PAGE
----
During our work as electrical safety consultants, we are often asked what level of protection do switchgear doors offer. First of all, it’s important to state the obvious. When switchgear doors are open or covers are removed, there will not be any protection for the worker against either direct contact or internal arcing, other than that afforded by protective equipment such as insulation and barriers, and PPE.
On the otherhand, with doors closed and covers in place, the enclosure will protect against direct contact and may even afford protection against internal arcing. However, the level of protection afforded against the effects of internal arcing is dependent upon the switchgear design and construction, its operation and maintenance, and of course, the magnitude of the arc energy.
For example, low voltage switchgear and controlgear that has been designed and constructed in accordance with IEC I.S.EN 61439-2 Low-voltage switchgear and controlgear assemblies, or its predecessor, IEC EN 60439-1 Low-voltage switchgear and controlgear assemblies – Part 1: Type-tested and partially type-tested assemblies (EN 60439-1 had not been adopted as an Irish Standard by the time it was superseded in 2009), may be said to be designed and constructed in principle to prevent internal arcing when operated and maintained in accordance with the manufacturer’s instructions. However, the risk of internal arcing cannot be disregarded even with such switchgear and controlgear, not to mention those of any other construction.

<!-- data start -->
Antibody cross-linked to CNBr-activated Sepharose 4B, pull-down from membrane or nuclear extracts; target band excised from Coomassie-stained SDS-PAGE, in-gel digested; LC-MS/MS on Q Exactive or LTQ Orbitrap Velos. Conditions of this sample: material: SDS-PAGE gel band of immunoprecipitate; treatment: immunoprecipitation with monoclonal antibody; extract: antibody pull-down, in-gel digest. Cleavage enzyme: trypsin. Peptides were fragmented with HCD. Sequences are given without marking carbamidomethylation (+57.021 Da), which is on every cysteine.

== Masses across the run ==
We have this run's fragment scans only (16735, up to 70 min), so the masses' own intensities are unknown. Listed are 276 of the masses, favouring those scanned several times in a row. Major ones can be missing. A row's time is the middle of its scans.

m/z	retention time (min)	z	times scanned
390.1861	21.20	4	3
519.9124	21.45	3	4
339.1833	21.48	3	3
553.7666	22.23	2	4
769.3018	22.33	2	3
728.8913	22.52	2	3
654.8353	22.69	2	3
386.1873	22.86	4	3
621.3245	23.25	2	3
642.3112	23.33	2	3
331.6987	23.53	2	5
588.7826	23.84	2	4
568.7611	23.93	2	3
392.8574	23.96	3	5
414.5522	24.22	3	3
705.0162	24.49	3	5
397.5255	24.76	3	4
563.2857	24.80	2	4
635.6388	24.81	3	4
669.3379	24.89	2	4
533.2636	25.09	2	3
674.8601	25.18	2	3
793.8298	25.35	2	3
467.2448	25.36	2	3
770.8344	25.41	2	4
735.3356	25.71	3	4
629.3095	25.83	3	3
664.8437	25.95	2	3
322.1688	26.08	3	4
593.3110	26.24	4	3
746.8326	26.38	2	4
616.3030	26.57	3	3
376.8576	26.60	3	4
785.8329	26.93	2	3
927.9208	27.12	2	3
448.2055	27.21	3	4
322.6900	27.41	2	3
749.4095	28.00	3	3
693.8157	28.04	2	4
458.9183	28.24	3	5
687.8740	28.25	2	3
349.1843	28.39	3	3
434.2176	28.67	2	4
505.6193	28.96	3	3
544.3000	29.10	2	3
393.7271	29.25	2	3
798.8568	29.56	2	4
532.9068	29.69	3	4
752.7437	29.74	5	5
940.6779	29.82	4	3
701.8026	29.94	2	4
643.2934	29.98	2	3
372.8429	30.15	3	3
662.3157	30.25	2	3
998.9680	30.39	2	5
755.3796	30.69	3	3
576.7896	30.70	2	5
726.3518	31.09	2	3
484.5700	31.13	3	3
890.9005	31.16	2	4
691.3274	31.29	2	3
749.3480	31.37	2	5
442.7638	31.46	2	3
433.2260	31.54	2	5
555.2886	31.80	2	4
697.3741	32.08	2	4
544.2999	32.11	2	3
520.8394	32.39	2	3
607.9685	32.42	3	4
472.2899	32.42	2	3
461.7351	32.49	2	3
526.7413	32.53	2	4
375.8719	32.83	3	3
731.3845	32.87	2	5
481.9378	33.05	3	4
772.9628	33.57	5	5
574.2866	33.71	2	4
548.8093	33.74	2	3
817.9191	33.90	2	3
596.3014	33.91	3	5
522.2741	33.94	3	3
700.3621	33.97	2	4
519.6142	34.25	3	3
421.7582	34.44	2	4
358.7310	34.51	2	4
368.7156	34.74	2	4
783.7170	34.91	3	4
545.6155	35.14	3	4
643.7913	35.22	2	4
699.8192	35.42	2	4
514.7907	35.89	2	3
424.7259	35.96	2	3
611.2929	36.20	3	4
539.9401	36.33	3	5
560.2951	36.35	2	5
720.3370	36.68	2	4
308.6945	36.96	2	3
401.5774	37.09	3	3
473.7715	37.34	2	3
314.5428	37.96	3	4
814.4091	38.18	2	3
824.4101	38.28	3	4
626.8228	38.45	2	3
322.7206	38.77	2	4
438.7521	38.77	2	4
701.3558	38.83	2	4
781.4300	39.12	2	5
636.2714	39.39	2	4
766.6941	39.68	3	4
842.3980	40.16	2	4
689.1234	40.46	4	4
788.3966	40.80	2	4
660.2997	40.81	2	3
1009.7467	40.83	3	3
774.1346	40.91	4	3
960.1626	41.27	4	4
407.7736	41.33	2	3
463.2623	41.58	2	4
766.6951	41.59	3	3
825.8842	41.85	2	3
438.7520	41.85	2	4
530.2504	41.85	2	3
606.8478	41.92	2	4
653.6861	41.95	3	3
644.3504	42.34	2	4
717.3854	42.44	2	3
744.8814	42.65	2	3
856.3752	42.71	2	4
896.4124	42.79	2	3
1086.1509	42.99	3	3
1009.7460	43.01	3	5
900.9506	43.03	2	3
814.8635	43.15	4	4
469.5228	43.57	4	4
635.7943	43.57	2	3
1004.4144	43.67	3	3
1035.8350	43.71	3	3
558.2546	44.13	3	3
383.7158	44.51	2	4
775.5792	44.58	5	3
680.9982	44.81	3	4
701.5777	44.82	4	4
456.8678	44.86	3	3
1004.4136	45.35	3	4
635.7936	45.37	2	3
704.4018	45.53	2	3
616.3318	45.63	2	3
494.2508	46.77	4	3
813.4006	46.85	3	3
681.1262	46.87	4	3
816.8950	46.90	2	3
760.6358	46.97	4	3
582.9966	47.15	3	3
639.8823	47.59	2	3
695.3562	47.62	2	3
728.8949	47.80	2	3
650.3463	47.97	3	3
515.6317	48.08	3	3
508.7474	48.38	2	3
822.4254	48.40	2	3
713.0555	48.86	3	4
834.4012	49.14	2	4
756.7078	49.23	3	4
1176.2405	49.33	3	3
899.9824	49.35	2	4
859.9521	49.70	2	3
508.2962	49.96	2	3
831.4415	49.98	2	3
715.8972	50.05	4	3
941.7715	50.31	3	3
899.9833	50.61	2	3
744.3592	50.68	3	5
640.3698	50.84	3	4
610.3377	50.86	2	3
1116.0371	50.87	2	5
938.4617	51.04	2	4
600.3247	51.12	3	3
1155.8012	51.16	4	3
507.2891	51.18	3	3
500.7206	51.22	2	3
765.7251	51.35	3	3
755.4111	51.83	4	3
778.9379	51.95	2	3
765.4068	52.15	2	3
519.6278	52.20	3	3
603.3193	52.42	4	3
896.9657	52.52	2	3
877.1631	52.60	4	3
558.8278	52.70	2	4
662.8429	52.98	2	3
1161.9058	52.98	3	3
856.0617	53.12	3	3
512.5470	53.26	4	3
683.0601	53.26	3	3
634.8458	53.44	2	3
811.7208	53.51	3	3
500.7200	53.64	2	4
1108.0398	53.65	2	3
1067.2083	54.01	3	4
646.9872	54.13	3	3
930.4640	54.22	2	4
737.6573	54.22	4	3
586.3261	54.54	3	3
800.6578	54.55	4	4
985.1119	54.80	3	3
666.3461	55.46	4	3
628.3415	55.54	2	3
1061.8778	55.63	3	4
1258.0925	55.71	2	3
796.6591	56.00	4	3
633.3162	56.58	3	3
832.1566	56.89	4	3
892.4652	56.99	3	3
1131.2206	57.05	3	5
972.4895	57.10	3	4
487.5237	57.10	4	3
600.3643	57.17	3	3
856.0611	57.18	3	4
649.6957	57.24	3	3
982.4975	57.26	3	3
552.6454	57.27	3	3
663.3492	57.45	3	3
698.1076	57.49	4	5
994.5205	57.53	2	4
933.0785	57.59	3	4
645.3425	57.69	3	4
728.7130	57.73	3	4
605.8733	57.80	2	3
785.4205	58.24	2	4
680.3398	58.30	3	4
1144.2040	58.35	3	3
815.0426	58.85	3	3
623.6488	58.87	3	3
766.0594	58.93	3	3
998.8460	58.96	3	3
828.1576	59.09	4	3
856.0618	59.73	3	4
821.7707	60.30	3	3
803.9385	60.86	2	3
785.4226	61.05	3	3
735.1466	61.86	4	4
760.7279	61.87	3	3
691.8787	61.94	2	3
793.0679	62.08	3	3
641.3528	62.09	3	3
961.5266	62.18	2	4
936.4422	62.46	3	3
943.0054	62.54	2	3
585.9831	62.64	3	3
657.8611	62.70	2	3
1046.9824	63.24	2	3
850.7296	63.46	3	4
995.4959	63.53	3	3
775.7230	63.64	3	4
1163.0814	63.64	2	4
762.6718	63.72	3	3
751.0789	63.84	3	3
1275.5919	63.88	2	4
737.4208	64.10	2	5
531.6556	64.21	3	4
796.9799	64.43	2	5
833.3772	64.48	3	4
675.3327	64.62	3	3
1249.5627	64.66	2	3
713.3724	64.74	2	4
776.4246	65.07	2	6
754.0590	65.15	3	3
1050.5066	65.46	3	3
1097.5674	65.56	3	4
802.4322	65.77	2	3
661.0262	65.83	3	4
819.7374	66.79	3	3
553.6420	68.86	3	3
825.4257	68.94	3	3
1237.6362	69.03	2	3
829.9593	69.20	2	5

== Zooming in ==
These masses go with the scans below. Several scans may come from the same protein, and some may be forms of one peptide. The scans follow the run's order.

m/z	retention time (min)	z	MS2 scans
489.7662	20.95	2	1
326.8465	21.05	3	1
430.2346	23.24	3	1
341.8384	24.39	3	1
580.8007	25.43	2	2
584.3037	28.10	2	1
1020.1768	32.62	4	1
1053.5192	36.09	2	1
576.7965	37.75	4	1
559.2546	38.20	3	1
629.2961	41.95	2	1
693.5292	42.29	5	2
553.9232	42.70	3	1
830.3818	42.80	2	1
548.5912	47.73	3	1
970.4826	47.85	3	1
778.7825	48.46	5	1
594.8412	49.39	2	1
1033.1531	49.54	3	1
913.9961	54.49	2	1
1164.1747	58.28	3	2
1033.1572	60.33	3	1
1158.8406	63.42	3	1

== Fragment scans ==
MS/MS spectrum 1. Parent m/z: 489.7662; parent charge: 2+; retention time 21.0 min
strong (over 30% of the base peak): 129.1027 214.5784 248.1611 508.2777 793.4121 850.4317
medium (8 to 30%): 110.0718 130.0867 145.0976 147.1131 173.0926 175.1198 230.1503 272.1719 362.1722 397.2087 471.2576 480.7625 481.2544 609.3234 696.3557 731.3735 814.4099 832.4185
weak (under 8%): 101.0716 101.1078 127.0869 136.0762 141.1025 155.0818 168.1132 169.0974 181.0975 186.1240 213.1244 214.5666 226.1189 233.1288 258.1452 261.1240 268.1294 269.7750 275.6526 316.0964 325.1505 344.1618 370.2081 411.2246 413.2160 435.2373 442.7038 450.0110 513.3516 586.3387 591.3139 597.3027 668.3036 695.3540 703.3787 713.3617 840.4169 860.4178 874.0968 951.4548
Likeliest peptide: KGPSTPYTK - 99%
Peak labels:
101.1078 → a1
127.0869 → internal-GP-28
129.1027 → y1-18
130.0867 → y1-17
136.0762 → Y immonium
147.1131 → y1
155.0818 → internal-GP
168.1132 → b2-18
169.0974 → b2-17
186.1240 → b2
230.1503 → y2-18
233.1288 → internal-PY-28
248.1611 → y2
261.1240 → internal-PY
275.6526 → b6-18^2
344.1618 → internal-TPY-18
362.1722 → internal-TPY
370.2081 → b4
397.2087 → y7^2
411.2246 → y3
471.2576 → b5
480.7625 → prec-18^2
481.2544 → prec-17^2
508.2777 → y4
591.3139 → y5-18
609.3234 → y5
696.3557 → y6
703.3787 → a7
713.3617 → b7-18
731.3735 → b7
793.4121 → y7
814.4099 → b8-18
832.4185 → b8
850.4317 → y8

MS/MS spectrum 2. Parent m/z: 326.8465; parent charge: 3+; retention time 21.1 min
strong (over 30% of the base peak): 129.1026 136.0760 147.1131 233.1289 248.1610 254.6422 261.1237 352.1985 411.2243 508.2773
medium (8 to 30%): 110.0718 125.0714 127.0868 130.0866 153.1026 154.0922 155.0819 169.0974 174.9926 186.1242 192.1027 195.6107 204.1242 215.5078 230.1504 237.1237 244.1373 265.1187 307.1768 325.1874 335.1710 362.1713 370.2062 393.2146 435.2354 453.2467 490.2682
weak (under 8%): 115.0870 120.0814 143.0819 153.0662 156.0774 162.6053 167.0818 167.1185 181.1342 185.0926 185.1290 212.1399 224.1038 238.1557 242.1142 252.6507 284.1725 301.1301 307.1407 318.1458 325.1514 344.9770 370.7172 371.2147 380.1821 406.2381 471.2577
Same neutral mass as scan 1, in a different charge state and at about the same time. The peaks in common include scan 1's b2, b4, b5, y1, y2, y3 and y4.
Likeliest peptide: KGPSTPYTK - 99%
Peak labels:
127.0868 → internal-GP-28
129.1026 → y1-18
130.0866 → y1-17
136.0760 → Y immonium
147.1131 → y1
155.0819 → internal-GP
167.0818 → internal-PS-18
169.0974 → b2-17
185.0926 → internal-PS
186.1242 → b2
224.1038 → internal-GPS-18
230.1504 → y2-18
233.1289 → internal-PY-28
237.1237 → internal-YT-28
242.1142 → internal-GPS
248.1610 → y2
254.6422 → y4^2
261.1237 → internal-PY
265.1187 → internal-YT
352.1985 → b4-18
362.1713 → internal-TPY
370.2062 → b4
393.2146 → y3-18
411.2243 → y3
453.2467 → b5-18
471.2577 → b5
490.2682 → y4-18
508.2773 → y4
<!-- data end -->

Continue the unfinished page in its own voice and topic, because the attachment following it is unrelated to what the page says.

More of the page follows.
Crucially, both the IEC I.S.EN 61439-2 and IEC EN 60439-1 Standards contain various requirements that are subject to agreement between the assembly manufacturer and the user, not least of which is short-circuit withstand capability. And so the degree of safety is dependent upon, among other things; the switchgear and controlgear being suitably rated to the operating/prospective operating conditions.
Optional design features such as internal separation and higher degrees of protection such as insulated busbars contribute to reducing the likelihood of arcing, while features such as those for arc detection and rapid extinction, and arc chutes offer protection against injury in the event of internal arcing. And as already stated, the risk of internal arcing is also dependent upon the manner of operation and maintenance of the installation. And so, designers and users of electrical installations have much to ponder.
Finally, only low voltage switchgear and controlgear that has been representatively tested and rated under the prospective conditions of internal arcing in accordance with IEC TR 61641 Enclosed low-voltage switchgear and controlgear assemblies – Guide for testing under conditions of arcing due to internal fault, comes with assurance of its ability to limit to a significant degree the risk of injury due to thermal effects and flying parts and/or shrapnel which result from internal arcing. Even such verified switchgear cannot be expected to afford protection against toxic gas emissions (in the absence of arc chute) or blast noise.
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